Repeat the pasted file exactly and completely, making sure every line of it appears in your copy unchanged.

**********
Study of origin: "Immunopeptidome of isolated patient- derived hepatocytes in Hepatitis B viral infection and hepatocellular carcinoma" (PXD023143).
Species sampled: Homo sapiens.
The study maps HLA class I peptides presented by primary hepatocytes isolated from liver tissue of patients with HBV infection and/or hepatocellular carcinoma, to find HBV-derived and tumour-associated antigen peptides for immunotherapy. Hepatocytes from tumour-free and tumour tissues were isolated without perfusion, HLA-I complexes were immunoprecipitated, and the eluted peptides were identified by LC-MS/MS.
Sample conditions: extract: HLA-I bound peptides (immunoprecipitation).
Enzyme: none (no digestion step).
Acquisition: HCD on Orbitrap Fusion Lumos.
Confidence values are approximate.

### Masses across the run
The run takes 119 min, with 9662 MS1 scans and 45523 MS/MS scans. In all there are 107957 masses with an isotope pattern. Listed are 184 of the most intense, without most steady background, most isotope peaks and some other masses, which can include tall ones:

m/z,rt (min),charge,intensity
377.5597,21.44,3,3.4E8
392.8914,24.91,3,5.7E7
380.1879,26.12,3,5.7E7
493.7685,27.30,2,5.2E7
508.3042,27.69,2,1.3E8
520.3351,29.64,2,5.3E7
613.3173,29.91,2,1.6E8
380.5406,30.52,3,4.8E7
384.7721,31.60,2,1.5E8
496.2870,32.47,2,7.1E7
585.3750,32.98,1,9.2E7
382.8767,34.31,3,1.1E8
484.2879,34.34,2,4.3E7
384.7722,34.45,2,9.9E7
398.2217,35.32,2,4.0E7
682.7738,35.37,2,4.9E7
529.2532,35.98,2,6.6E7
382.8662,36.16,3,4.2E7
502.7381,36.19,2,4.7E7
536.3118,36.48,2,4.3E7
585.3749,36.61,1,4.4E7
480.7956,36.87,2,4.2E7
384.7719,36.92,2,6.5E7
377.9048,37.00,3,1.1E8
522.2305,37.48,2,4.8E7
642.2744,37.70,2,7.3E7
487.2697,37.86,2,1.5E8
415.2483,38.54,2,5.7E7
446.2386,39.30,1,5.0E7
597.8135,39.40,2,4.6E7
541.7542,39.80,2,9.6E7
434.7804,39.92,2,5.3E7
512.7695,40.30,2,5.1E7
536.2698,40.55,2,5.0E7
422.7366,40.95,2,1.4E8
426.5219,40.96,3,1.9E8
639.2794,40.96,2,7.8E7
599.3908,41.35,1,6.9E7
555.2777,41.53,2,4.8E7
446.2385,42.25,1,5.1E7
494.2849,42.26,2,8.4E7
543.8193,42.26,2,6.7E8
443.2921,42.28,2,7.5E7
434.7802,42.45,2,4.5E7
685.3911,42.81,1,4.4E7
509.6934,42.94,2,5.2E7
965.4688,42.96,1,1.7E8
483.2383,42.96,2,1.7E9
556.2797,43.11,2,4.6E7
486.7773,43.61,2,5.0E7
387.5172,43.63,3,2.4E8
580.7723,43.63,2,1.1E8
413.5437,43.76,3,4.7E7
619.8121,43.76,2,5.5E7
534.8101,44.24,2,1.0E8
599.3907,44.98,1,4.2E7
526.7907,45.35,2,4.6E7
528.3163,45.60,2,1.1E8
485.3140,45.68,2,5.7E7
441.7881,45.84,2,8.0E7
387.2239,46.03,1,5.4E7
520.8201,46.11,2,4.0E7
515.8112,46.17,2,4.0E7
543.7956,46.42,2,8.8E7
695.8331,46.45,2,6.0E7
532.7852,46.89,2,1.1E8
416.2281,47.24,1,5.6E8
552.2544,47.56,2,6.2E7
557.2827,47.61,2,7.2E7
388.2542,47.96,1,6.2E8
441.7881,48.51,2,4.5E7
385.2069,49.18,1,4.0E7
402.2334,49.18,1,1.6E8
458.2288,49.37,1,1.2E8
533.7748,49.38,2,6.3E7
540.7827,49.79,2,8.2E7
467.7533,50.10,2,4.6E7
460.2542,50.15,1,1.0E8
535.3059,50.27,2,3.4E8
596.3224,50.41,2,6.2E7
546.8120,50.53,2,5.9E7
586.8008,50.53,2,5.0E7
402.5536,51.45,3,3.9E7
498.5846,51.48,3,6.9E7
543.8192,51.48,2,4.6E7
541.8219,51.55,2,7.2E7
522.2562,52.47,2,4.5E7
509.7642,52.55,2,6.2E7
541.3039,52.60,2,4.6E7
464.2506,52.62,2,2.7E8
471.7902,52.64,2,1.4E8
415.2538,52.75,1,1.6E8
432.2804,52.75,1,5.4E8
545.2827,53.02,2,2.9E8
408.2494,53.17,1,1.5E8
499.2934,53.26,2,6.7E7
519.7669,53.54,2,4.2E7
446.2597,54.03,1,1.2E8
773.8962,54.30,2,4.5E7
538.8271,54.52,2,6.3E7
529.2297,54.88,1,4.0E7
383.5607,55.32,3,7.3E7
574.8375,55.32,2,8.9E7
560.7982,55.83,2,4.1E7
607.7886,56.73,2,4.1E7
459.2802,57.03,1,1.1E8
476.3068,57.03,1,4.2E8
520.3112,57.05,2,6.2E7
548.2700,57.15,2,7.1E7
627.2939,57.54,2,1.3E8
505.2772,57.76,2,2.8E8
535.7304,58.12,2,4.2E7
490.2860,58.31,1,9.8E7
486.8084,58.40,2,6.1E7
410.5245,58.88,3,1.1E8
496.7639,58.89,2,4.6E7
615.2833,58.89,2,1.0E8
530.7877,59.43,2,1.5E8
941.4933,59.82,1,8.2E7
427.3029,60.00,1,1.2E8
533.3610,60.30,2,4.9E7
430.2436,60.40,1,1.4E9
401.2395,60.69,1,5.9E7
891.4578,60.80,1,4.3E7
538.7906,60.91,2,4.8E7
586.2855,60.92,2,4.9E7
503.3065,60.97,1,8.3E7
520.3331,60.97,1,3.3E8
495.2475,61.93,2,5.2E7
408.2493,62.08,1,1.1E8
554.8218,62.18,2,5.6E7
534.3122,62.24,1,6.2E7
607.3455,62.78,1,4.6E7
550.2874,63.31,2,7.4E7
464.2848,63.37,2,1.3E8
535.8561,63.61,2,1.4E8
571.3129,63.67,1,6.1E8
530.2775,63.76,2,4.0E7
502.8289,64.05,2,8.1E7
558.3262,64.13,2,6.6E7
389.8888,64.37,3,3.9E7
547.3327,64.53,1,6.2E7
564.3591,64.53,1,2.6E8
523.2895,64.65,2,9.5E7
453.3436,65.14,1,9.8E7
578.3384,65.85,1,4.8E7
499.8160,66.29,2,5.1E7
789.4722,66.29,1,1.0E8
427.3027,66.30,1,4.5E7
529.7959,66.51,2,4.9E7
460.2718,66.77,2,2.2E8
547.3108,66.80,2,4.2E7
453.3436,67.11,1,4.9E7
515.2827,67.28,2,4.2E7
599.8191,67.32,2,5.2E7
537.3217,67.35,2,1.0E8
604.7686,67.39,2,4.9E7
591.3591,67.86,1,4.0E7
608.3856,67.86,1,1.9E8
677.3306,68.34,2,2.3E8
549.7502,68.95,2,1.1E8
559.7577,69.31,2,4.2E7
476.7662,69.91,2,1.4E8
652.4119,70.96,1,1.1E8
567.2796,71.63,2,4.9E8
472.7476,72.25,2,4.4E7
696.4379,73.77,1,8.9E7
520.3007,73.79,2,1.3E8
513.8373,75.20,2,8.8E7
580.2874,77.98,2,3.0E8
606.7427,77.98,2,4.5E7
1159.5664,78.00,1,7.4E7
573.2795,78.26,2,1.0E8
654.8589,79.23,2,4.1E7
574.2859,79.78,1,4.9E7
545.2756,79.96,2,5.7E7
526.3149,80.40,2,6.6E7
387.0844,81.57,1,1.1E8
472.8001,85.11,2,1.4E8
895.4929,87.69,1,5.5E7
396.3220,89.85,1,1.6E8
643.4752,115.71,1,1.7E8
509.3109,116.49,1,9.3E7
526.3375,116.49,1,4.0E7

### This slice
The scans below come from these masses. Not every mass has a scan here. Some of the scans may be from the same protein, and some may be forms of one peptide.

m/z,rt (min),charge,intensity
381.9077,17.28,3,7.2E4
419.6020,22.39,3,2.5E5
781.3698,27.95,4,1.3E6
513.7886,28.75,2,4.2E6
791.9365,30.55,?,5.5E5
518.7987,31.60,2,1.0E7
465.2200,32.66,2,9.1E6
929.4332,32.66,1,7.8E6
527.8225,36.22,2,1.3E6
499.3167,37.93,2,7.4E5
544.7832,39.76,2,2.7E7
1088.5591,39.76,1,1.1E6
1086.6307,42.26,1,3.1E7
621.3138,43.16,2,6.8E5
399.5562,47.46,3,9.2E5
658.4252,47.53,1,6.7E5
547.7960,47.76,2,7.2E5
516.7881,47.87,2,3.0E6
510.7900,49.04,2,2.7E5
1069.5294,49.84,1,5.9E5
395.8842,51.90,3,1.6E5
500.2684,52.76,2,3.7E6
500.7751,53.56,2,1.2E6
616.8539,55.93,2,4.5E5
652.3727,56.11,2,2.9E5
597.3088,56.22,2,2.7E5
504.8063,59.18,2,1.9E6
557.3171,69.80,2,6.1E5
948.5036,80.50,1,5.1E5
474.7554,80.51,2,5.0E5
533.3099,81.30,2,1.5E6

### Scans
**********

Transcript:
Study of origin: "Immunopeptidome of isolated patient- derived hepatocytes in Hepatitis B viral infection and hepatocellular carcinoma" (PXD023143).
Species sampled: Homo sapiens.
The study maps HLA class I peptides presented by primary hepatocytes isolated from liver tissue of patients with HBV infection and/or hepatocellular carcinoma, to find HBV-derived and tumour-associated antigen peptides for immunotherapy. Hepatocytes from tumour-free and tumour tissues were isolated without perfusion, HLA-I complexes were immunoprecipitated, and the eluted peptides were identified by LC-MS/MS.
Sample conditions: extract: HLA-I bound peptides (immunoprecipitation).
Enzyme: none (no digestion step).
Acquisition: HCD on Orbitrap Fusion Lumos.
Confidence values are approximate.

### Masses across the run
The run takes 119 min, with 9662 MS1 scans and 45523 MS/MS scans. In all there are 107957 masses with an isotope pattern. Listed are 184 of the most intense, without most steady background, most isotope peaks and some other masses, which can include tall ones:

m/z,rt (min),charge,intensity
377.5597,21.44,3,3.4E8
392.8914,24.91,3,5.7E7
380.1879,26.12,3,5.7E7
493.7685,27.30,2,5.2E7
508.3042,27.69,2,1.3E8
520.3351,29.64,2,5.3E7
613.3173,29.91,2,1.6E8
380.5406,30.52,3,4.8E7
384.7721,31.60,2,1.5E8
496.2870,32.47,2,7.1E7
585.3750,32.98,1,9.2E7
382.8767,34.31,3,1.1E8
484.2879,34.34,2,4.3E7
384.7722,34.45,2,9.9E7
398.2217,35.32,2,4.0E7
682.7738,35.37,2,4.9E7
529.2532,35.98,2,6.6E7
382.8662,36.16,3,4.2E7
502.7381,36.19,2,4.7E7
536.3118,36.48,2,4.3E7
585.3749,36.61,1,4.4E7
480.7956,36.87,2,4.2E7
384.7719,36.92,2,6.5E7
377.9048,37.00,3,1.1E8
522.2305,37.48,2,4.8E7
642.2744,37.70,2,7.3E7
487.2697,37.86,2,1.5E8
415.2483,38.54,2,5.7E7
446.2386,39.30,1,5.0E7
597.8135,39.40,2,4.6E7
541.7542,39.80,2,9.6E7
434.7804,39.92,2,5.3E7
512.7695,40.30,2,5.1E7
536.2698,40.55,2,5.0E7
422.7366,40.95,2,1.4E8
426.5219,40.96,3,1.9E8
639.2794,40.96,2,7.8E7
599.3908,41.35,1,6.9E7
555.2777,41.53,2,4.8E7
446.2385,42.25,1,5.1E7
494.2849,42.26,2,8.4E7
543.8193,42.26,2,6.7E8
443.2921,42.28,2,7.5E7
434.7802,42.45,2,4.5E7
685.3911,42.81,1,4.4E7
509.6934,42.94,2,5.2E7
965.4688,42.96,1,1.7E8
483.2383,42.96,2,1.7E9
556.2797,43.11,2,4.6E7
486.7773,43.61,2,5.0E7
387.5172,43.63,3,2.4E8
580.7723,43.63,2,1.1E8
413.5437,43.76,3,4.7E7
619.8121,43.76,2,5.5E7
534.8101,44.24,2,1.0E8
599.3907,44.98,1,4.2E7
526.7907,45.35,2,4.6E7
528.3163,45.60,2,1.1E8
485.3140,45.68,2,5.7E7
441.7881,45.84,2,8.0E7
387.2239,46.03,1,5.4E7
520.8201,46.11,2,4.0E7
515.8112,46.17,2,4.0E7
543.7956,46.42,2,8.8E7
695.8331,46.45,2,6.0E7
532.7852,46.89,2,1.1E8
416.2281,47.24,1,5.6E8
552.2544,47.56,2,6.2E7
557.2827,47.61,2,7.2E7
388.2542,47.96,1,6.2E8
441.7881,48.51,2,4.5E7
385.2069,49.18,1,4.0E7
402.2334,49.18,1,1.6E8
458.2288,49.37,1,1.2E8
533.7748,49.38,2,6.3E7
540.7827,49.79,2,8.2E7
467.7533,50.10,2,4.6E7
460.2542,50.15,1,1.0E8
535.3059,50.27,2,3.4E8
596.3224,50.41,2,6.2E7
546.8120,50.53,2,5.9E7
586.8008,50.53,2,5.0E7
402.5536,51.45,3,3.9E7
498.5846,51.48,3,6.9E7
543.8192,51.48,2,4.6E7
541.8219,51.55,2,7.2E7
522.2562,52.47,2,4.5E7
509.7642,52.55,2,6.2E7
541.3039,52.60,2,4.6E7
464.2506,52.62,2,2.7E8
471.7902,52.64,2,1.4E8
415.2538,52.75,1,1.6E8
432.2804,52.75,1,5.4E8
545.2827,53.02,2,2.9E8
408.2494,53.17,1,1.5E8
499.2934,53.26,2,6.7E7
519.7669,53.54,2,4.2E7
446.2597,54.03,1,1.2E8
773.8962,54.30,2,4.5E7
538.8271,54.52,2,6.3E7
529.2297,54.88,1,4.0E7
383.5607,55.32,3,7.3E7
574.8375,55.32,2,8.9E7
560.7982,55.83,2,4.1E7
607.7886,56.73,2,4.1E7
459.2802,57.03,1,1.1E8
476.3068,57.03,1,4.2E8
520.3112,57.05,2,6.2E7
548.2700,57.15,2,7.1E7
627.2939,57.54,2,1.3E8
505.2772,57.76,2,2.8E8
535.7304,58.12,2,4.2E7
490.2860,58.31,1,9.8E7
486.8084,58.40,2,6.1E7
410.5245,58.88,3,1.1E8
496.7639,58.89,2,4.6E7
615.2833,58.89,2,1.0E8
530.7877,59.43,2,1.5E8
941.4933,59.82,1,8.2E7
427.3029,60.00,1,1.2E8
533.3610,60.30,2,4.9E7
430.2436,60.40,1,1.4E9
401.2395,60.69,1,5.9E7
891.4578,60.80,1,4.3E7
538.7906,60.91,2,4.8E7
586.2855,60.92,2,4.9E7
503.3065,60.97,1,8.3E7
520.3331,60.97,1,3.3E8
495.2475,61.93,2,5.2E7
408.2493,62.08,1,1.1E8
554.8218,62.18,2,5.6E7
534.3122,62.24,1,6.2E7
607.3455,62.78,1,4.6E7
550.2874,63.31,2,7.4E7
464.2848,63.37,2,1.3E8
535.8561,63.61,2,1.4E8
571.3129,63.67,1,6.1E8
530.2775,63.76,2,4.0E7
502.8289,64.05,2,8.1E7
558.3262,64.13,2,6.6E7
389.8888,64.37,3,3.9E7
547.3327,64.53,1,6.2E7
564.3591,64.53,1,2.6E8
523.2895,64.65,2,9.5E7
453.3436,65.14,1,9.8E7
578.3384,65.85,1,4.8E7
499.8160,66.29,2,5.1E7
789.4722,66.29,1,1.0E8
427.3027,66.30,1,4.5E7
529.7959,66.51,2,4.9E7
460.2718,66.77,2,2.2E8
547.3108,66.80,2,4.2E7
453.3436,67.11,1,4.9E7
515.2827,67.28,2,4.2E7
599.8191,67.32,2,5.2E7
537.3217,67.35,2,1.0E8
604.7686,67.39,2,4.9E7
591.3591,67.86,1,4.0E7
608.3856,67.86,1,1.9E8
677.3306,68.34,2,2.3E8
549.7502,68.95,2,1.1E8
559.7577,69.31,2,4.2E7
476.7662,69.91,2,1.4E8
652.4119,70.96,1,1.1E8
567.2796,71.63,2,4.9E8
472.7476,72.25,2,4.4E7
696.4379,73.77,1,8.9E7
520.3007,73.79,2,1.3E8
513.8373,75.20,2,8.8E7
580.2874,77.98,2,3.0E8
606.7427,77.98,2,4.5E7
1159.5664,78.00,1,7.4E7
573.2795,78.26,2,1.0E8
654.8589,79.23,2,4.1E7
574.2859,79.78,1,4.9E7
545.2756,79.96,2,5.7E7
526.3149,80.40,2,6.6E7
387.0844,81.57,1,1.1E8
472.8001,85.11,2,1.4E8
895.4929,87.69,1,5.5E7
396.3220,89.85,1,1.6E8
643.4752,115.71,1,1.7E8
509.3109,116.49,1,9.3E7
526.3375,116.49,1,4.0E7

### This slice
The scans below come from these masses. Not every mass has a scan here. Some of the scans may be from the same protein, and some may be forms of one peptide.

m/z,rt (min),charge,intensity
381.9077,17.28,3,7.2E4
419.6020,22.39,3,2.5E5
781.3698,27.95,4,1.3E6
513.7886,28.75,2,4.2E6
791.9365,30.55,?,5.5E5
518.7987,31.60,2,1.0E7
465.2200,32.66,2,9.1E6
929.4332,32.66,1,7.8E6
527.8225,36.22,2,1.3E6
499.3167,37.93,2,7.4E5
544.7832,39.76,2,2.7E7
1088.5591,39.76,1,1.1E6
1086.6307,42.26,1,3.1E7
621.3138,43.16,2,6.8E5
399.5562,47.46,3,9.2E5
658.4252,47.53,1,6.7E5
547.7960,47.76,2,7.2E5
516.7881,47.87,2,3.0E6
510.7900,49.04,2,2.7E5
1069.5294,49.84,1,5.9E5
395.8842,51.90,3,1.6E5
500.2684,52.76,2,3.7E6
500.7751,53.56,2,1.2E6
616.8539,55.93,2,4.5E5
652.3727,56.11,2,2.9E5
597.3088,56.22,2,2.7E5
504.8063,59.18,2,1.9E6
557.3171,69.80,2,6.1E5
948.5036,80.50,1,5.1E5
474.7554,80.51,2,5.0E5
533.3099,81.30,2,1.5E6

### Scans